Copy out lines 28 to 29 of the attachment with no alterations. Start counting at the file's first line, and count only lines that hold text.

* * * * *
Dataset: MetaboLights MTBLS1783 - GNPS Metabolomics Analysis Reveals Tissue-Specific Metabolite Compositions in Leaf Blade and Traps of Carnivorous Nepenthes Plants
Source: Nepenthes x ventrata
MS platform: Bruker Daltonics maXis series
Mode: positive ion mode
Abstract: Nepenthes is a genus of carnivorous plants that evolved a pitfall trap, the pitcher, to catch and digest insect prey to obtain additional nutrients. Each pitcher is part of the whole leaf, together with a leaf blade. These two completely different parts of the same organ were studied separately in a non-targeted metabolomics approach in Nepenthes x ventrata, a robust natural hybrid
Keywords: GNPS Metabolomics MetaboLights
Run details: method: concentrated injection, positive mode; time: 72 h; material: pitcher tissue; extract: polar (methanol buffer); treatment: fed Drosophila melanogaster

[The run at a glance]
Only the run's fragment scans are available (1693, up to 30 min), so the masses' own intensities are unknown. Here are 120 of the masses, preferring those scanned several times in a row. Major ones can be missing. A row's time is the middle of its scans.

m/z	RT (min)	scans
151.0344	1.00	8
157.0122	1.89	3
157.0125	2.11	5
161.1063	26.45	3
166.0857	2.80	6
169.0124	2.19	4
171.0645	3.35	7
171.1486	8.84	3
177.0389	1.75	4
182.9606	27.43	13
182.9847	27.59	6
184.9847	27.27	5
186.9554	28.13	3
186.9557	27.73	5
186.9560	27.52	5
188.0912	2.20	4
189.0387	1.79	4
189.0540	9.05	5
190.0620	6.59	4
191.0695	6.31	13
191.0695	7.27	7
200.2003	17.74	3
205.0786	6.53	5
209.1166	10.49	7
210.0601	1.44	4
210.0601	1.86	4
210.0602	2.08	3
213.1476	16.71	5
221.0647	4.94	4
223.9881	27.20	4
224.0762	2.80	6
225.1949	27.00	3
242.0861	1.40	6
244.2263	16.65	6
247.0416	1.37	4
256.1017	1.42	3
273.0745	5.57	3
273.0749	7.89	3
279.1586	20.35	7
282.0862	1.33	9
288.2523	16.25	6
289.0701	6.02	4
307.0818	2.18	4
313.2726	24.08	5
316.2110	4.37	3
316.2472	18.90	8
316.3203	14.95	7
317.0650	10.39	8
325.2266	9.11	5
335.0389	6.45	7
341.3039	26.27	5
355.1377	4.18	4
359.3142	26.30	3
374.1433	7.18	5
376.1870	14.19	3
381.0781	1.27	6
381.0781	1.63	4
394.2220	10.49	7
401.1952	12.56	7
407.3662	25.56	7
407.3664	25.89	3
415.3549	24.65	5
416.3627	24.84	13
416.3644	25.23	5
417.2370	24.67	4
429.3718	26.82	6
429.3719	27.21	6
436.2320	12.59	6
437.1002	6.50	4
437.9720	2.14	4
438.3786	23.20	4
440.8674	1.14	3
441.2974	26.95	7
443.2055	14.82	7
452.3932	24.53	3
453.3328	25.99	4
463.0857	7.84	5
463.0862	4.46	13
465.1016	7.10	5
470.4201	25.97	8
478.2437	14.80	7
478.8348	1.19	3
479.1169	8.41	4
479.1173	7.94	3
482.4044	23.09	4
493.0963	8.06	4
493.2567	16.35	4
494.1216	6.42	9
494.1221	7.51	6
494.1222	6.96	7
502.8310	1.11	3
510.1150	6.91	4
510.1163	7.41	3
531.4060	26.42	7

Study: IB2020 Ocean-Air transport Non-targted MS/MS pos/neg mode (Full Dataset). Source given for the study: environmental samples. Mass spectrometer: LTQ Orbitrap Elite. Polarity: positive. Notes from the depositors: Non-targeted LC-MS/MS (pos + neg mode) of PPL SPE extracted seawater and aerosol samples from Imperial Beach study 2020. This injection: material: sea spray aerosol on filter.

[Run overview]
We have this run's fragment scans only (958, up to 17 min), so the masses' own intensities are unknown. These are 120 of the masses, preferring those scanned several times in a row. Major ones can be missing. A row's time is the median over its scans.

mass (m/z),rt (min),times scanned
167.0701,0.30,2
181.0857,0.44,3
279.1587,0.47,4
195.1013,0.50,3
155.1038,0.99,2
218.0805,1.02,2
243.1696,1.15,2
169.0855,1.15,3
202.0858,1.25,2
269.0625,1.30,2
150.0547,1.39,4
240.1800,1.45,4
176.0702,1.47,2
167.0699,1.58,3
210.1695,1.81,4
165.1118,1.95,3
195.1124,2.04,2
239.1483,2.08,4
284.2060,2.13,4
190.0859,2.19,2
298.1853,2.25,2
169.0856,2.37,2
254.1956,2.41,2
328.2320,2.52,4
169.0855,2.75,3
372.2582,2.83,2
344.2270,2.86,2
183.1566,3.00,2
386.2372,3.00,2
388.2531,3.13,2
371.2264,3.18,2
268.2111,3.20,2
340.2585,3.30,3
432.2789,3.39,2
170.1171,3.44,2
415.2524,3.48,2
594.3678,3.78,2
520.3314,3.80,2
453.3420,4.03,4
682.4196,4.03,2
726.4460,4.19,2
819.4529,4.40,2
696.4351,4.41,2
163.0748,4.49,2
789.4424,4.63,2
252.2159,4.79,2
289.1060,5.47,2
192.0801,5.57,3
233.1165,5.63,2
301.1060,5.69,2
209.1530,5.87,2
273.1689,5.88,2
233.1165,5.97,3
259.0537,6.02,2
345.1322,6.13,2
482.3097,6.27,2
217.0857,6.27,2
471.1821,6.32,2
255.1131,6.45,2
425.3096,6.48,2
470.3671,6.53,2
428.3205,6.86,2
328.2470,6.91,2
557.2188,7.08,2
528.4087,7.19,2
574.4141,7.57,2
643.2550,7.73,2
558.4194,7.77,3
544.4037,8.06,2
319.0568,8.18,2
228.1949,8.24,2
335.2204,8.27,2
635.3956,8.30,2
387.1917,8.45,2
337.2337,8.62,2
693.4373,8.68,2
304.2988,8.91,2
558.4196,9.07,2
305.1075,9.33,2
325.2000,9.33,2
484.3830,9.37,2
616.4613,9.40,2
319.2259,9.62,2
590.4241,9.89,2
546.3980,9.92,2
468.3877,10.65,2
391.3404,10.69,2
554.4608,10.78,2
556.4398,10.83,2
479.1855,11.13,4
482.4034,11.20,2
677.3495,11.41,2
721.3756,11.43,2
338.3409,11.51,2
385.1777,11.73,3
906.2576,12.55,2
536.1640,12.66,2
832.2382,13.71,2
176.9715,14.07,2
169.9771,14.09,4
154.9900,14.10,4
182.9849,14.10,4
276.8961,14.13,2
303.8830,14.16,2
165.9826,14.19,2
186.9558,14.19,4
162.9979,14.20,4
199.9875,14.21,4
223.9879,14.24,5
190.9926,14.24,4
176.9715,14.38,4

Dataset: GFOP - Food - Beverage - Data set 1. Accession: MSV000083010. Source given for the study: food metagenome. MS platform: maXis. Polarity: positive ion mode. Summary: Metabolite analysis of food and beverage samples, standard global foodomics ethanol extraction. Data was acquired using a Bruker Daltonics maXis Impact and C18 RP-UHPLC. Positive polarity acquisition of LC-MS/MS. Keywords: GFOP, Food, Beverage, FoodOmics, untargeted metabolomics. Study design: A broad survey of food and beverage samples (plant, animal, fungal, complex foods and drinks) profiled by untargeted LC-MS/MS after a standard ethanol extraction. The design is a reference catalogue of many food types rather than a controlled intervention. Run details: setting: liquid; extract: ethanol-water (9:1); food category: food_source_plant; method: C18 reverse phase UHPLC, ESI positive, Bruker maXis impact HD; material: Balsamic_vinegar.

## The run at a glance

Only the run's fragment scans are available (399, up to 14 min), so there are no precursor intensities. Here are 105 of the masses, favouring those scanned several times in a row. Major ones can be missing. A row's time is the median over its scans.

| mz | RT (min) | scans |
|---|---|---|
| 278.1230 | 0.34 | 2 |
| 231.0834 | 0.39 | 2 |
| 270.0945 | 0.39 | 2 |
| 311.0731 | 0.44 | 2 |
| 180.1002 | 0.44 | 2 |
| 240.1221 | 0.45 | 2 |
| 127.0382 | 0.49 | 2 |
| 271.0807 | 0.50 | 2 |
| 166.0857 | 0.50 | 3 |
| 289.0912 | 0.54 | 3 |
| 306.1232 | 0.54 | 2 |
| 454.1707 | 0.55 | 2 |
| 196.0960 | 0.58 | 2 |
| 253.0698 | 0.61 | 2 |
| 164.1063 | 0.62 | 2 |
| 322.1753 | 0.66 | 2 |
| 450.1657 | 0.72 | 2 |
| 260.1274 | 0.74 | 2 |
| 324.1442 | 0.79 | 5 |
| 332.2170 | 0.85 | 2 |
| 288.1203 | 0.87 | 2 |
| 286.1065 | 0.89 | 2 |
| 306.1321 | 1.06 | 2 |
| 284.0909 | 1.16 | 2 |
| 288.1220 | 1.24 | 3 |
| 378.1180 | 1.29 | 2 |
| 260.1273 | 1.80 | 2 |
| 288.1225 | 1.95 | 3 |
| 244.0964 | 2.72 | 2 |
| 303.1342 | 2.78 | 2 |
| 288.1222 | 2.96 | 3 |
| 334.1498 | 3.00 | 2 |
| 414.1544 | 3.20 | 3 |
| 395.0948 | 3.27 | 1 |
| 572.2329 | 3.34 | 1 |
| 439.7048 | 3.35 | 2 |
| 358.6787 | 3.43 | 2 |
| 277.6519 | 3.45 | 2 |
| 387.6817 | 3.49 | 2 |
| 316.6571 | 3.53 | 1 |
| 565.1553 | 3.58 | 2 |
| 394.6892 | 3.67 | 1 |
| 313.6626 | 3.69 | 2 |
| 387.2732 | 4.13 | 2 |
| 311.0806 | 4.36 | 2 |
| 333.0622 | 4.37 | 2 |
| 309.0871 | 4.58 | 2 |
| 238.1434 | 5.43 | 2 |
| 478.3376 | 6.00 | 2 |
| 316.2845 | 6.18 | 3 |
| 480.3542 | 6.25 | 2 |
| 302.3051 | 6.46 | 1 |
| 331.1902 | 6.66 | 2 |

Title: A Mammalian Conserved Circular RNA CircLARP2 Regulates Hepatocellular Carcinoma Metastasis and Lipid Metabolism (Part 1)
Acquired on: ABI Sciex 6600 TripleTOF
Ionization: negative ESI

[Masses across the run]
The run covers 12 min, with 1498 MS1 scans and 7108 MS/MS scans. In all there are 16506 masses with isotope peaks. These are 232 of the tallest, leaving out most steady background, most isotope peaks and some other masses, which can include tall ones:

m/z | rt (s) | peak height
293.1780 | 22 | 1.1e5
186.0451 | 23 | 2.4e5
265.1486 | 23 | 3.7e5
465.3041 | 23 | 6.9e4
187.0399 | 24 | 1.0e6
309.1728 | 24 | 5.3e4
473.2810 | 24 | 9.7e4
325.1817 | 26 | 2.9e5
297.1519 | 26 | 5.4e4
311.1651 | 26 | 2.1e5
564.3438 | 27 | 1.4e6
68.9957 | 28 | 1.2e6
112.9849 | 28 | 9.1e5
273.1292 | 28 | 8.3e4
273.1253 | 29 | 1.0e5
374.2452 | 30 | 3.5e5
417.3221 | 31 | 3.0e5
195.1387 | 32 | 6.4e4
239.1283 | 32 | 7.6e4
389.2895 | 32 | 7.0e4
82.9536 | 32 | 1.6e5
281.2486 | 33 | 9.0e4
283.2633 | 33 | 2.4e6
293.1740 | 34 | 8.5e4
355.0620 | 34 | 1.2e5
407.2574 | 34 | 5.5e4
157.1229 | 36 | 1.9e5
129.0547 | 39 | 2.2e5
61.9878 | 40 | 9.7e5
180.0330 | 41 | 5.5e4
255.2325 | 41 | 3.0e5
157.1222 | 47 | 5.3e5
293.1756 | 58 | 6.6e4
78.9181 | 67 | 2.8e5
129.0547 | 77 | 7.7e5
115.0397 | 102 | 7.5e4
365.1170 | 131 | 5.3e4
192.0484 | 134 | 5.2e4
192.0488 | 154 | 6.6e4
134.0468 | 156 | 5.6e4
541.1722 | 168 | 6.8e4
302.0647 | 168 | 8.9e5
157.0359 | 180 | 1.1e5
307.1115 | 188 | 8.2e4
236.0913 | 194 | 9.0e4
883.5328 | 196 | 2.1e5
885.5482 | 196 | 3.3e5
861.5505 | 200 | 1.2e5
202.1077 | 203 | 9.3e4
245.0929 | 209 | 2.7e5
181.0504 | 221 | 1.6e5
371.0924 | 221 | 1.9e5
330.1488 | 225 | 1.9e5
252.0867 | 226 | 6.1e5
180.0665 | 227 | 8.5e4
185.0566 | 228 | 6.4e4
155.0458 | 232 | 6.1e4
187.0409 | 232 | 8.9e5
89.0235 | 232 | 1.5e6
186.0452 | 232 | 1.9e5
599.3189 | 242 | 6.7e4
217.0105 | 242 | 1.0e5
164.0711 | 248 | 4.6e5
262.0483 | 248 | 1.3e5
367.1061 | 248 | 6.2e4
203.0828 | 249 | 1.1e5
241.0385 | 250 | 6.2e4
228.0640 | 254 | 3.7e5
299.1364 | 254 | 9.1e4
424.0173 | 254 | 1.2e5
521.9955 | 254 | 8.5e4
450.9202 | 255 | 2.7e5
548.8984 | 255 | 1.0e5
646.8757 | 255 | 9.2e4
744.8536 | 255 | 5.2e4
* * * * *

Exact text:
189.0540	9.05	5
190.0620	6.59	4